Exposure to either this weekend’s General Conference or to some turn-of-the-century Mormon missionary diaries can prompt the same questions: Do the missionaries have any brothers or do they only have brethren? Where are the sistren? And What’s with all the beloving?
“Sistren” slipped out of English in the 1600s.  “Brethren” has survived to the present in religious and professional groups. Thus, as members of a religious group, when the Elders sometimes referred to male members of their order as “brethren” they conformed to the broader trend.  However, about the 1890s it seems that Mormon use of “brethren” became more unique. The graph below compares appearances of “brethren” in the Corpus of Historical American English (COHA) with its use in General Conference. 
Only one of the five traveling Elders used “brethren” in his own writing.  Mission President Duffin did so more than ten times as frequently, perhaps suggesting a top-down linguistic influence. 
The word “beloved” seems to have taken on its Mormon valence somewhat earlier than “brethren” and did not acquire the order-of-magnitude difference from popular usage until much later. 
As with “brethren,” “beloved” was not used equally by all the Elders.  Whatever the linguistic trend, however, the Elders seem to express real and deep sentiment when they wrote about “our beloved President [Duffin]” or explained that they “hated to separate with our beloved brethren [other missionaries]” or wrote reverently about “beloved” early Church leaders.
The “Southwestern States Mission” series uses the diaries of six missionaries who served in eastern Texas around 1900 to illustrate aspects of Mormon material culture, lived religion, and social History. The missionaries are Mission President Duffin and Elders Brooks, Clark, Folkman, Forsha, and Jones. The series is inspired by Ardis Parshall’s serial posting of the missionary diary of Willard Larson Jones at Keepapitchinin. Previous installment here.
 “Brethren” and “sistren” were Middle English for “brothers” and “sisters.” (Oxford Dictionaries, unsigned, “What is the female equivalent of brethren?”, accessed 2012 Mar 31). The question of “Where are the sisters in the diaries?” is more difficult and complicated. I will (hopefully) return to it in later posts.
 In subsequent posts I hope to treat subtleties of the Elders’ usage of words like brother, sister, brethren, and friend.
 The graph shows instances per million words, smoothed with a five year running average. That is, the plotted point in 1901 reflects the average of the frequencies from 1899 to 1903. Note that the HA and GC are on different scales. As expected, the formal meetings of a religious group use “brethren” far more often than a cross-section of the population. Davies, Mark. (2010-) The Corpus of Historical American English: 400 million words, 1810-2009. Davies, Mark. (2011-) The Corpus of LDS General Conference Talks: 24 million words, 1851-2010.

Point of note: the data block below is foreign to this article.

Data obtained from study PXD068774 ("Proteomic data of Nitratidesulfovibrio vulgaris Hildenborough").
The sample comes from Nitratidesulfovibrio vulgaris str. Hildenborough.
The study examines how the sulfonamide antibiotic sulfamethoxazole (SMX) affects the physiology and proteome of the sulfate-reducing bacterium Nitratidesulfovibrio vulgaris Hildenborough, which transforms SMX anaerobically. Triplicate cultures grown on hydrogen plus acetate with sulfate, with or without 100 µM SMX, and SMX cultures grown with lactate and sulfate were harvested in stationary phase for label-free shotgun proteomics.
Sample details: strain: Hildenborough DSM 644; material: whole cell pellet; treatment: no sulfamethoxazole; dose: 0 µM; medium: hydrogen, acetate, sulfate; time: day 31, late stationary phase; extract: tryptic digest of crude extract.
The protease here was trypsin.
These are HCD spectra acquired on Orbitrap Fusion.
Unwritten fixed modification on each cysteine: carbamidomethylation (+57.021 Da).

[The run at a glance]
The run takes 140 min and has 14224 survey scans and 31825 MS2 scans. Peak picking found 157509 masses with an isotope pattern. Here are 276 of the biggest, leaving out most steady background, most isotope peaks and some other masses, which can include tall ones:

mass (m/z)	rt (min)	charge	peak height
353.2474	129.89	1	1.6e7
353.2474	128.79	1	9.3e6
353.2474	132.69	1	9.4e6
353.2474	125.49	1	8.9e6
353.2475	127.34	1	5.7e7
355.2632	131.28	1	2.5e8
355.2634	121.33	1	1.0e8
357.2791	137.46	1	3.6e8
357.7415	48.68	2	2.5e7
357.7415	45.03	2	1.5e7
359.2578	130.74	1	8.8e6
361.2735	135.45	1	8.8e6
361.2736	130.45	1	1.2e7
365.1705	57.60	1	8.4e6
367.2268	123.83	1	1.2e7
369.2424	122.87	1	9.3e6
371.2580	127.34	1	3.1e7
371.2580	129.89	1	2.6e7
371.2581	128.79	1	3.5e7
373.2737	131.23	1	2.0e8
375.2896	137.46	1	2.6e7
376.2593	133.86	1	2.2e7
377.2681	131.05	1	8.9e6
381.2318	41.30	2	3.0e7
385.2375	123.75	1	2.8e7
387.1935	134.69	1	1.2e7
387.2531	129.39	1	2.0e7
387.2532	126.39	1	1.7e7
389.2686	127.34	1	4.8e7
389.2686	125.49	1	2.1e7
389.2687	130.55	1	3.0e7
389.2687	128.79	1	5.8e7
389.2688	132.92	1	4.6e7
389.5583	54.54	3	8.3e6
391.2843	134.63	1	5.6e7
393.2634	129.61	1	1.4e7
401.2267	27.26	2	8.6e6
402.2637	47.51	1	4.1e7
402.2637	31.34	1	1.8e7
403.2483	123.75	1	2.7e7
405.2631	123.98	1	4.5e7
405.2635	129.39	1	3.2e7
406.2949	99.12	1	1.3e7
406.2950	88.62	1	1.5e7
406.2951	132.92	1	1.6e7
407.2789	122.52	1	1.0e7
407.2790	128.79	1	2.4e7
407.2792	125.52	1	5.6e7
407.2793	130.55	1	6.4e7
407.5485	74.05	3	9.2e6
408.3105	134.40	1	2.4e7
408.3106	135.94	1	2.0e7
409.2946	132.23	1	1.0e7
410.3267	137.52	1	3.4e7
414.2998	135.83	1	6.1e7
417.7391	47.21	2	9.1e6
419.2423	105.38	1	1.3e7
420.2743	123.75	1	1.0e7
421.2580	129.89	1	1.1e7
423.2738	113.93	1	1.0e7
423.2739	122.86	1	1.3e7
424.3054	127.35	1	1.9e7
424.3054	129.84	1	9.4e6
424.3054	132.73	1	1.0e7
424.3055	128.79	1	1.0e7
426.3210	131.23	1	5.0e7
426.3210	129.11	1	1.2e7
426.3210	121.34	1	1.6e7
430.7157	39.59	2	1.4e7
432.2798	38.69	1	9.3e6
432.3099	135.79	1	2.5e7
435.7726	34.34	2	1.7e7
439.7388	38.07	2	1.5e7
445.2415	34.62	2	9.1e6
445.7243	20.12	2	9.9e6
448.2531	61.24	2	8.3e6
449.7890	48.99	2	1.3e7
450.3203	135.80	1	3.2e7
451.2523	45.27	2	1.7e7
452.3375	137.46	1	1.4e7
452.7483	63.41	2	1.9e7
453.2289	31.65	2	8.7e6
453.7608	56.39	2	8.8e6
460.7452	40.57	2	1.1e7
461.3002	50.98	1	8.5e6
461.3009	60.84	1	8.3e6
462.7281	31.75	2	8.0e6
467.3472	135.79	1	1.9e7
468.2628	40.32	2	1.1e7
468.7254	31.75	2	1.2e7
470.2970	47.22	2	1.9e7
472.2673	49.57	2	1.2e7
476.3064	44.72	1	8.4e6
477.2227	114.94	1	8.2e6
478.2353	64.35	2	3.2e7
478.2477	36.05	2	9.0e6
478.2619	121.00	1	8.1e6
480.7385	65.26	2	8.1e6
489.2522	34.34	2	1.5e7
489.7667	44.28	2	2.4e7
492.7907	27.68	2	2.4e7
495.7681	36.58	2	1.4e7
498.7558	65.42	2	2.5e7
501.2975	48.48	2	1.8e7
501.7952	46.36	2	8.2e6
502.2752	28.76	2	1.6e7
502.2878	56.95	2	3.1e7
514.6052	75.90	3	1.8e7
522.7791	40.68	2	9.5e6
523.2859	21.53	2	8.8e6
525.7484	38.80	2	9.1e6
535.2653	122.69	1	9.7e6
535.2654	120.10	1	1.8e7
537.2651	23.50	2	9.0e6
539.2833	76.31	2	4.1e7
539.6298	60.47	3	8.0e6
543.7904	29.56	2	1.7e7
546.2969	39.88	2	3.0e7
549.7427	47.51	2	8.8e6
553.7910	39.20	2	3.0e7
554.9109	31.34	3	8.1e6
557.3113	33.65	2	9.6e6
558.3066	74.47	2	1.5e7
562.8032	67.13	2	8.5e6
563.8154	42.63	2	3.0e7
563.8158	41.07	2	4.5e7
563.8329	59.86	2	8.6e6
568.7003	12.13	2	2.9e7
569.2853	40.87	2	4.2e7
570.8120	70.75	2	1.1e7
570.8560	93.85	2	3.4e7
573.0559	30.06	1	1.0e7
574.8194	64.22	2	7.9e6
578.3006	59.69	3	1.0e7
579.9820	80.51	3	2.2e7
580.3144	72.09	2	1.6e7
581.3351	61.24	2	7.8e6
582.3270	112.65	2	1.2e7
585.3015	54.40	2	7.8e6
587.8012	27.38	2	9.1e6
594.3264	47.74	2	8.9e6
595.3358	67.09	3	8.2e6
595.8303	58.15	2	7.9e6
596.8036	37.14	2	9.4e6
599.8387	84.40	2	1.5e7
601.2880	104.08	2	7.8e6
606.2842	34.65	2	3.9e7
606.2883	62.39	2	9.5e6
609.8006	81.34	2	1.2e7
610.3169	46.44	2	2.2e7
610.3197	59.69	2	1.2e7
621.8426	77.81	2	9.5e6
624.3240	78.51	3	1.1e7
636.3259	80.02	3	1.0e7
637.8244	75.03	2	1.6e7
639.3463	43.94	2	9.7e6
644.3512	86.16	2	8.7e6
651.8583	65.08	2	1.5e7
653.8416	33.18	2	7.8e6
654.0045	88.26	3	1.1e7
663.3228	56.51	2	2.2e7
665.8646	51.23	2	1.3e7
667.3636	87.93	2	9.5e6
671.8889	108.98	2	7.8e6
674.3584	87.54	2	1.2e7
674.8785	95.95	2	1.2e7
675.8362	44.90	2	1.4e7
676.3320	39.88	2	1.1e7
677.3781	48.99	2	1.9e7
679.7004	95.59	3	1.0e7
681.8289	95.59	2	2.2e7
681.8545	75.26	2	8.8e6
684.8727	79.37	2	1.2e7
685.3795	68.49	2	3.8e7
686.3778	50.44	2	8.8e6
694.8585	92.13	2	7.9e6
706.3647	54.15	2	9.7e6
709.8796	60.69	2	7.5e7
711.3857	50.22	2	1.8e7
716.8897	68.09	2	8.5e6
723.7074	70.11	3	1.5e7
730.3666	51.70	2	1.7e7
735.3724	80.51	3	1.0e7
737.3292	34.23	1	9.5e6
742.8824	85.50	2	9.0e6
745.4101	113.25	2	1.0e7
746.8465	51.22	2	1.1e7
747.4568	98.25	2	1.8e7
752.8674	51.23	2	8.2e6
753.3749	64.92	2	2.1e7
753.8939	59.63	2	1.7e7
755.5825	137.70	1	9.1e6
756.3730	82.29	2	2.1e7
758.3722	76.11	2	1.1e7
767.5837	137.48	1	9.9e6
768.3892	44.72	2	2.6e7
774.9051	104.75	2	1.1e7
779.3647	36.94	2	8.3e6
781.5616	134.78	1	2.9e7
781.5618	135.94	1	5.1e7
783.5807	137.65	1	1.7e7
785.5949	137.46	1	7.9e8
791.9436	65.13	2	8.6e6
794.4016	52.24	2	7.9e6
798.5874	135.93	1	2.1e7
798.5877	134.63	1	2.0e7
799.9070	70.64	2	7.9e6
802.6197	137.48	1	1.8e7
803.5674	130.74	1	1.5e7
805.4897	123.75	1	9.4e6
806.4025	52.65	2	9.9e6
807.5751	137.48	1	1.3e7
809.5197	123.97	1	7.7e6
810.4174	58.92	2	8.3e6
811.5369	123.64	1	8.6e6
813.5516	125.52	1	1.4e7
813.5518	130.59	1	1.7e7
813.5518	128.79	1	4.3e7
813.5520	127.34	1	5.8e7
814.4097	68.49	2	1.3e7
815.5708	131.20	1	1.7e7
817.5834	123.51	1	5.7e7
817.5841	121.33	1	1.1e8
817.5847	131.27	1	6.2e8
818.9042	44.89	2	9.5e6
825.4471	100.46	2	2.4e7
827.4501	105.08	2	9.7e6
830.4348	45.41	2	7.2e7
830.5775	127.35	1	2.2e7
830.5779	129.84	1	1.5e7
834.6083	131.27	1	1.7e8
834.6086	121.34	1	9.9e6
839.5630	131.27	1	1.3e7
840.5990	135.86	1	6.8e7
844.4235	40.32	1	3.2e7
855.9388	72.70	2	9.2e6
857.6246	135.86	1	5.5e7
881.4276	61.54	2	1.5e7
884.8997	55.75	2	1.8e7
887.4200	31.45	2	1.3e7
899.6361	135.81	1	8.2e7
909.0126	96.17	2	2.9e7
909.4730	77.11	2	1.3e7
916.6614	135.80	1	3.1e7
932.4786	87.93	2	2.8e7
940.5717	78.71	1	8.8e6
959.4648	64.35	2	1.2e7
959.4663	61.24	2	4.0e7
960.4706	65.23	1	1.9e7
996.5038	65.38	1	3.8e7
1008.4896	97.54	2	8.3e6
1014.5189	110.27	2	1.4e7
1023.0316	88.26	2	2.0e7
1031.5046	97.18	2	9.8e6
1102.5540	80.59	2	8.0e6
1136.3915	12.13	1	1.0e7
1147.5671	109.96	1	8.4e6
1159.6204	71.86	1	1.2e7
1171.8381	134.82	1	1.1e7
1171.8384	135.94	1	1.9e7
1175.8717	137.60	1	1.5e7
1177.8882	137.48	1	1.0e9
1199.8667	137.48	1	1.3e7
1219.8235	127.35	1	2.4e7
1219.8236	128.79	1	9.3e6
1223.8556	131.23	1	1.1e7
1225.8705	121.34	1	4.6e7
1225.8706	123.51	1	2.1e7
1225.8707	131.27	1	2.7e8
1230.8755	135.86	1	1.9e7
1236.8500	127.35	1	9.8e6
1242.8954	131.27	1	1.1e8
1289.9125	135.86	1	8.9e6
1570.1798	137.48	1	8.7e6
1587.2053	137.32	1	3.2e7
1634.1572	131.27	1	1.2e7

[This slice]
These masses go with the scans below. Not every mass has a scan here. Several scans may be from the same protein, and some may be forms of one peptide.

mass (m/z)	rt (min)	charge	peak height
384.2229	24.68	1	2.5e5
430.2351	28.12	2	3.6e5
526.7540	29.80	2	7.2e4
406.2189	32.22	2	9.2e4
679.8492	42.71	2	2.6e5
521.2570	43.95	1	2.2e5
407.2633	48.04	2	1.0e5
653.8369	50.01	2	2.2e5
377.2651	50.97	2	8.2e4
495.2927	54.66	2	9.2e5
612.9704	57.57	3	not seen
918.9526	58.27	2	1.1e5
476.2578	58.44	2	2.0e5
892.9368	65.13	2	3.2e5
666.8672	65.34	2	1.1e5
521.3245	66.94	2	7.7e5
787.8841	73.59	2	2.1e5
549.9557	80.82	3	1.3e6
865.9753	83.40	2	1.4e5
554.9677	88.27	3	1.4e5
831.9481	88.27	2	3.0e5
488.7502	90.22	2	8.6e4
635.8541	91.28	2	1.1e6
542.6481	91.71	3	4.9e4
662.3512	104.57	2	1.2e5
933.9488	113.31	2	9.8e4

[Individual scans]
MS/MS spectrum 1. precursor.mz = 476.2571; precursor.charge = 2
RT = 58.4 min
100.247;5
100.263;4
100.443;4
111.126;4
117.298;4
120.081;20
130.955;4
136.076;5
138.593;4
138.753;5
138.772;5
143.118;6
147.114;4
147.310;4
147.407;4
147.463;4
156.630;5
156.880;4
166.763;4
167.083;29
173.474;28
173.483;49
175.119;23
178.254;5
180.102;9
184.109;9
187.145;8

Elders Brooks, Folkman, and Forsha did not use “brethren” at all. Elder Clark cites a Mormon hymn, “Farewell dear brethren we give you our Parting hand,” sometimes called “The Missionaries’ Farewell.” It was written by WW Phelps and published in Evening and Morning Star (1:5 (1832 Oct), 80, as “Farewell Hymn of the Lord’s Servants”) and was included in the 1835 Kirtland Hymnal (A Collection of Sacred Hymns, for the Church of The Latter Day Saints, 1st ed.? #50) and various other LDS hymnals through 1927. (I did not search exhaustively. It is in multiple editions of the “Manchester Hymnal” (1840-1912; “the” LDS hymnbook) and the 1927 hymnbook. It is not in the 1908 Songs of Zion published by the missions or the 1909 Deseret Sunday School Songs.) The 1889 The Latter-day Saints’ Psalmody provides a tune with harmony (#257, “Samoa,” George Careless).
 Elder Jones’ uses “brethren” 4 times out of approximately 127,000 words (31.5 words per million). President Duffin uses it 53 / 126,000 (421 WPM). Although he did use it in his own writing, many of President Duffin’s usages come in quotations from General Conference or correspondence with the First Presidency. Note also that, as mission president, President Duffin spoke in General Conference. Elder Jones later became a Stake President (which was in many ways a bigger deal then than it is now). I think there might be a hint here about the relationship between adopting institutional language and exercising institutional power (though I decline to comment in this setting on how or when divine power might influence events). On the other hand, some of the five Elders served in leadership positions in the mission and Elder Clark was about the same age as President Duffin.
 There are, of course, difficulties with equating the COHA with “popular,” but I think the equation is adequate for the general trend analysis I’m doing here.
 Instances of “beloved”: Clark, Folkman, and Forsha: 0; Brooks: 1 (18.9 WPM); Jones: 7 (55.1); Duffin: 7 (55.6).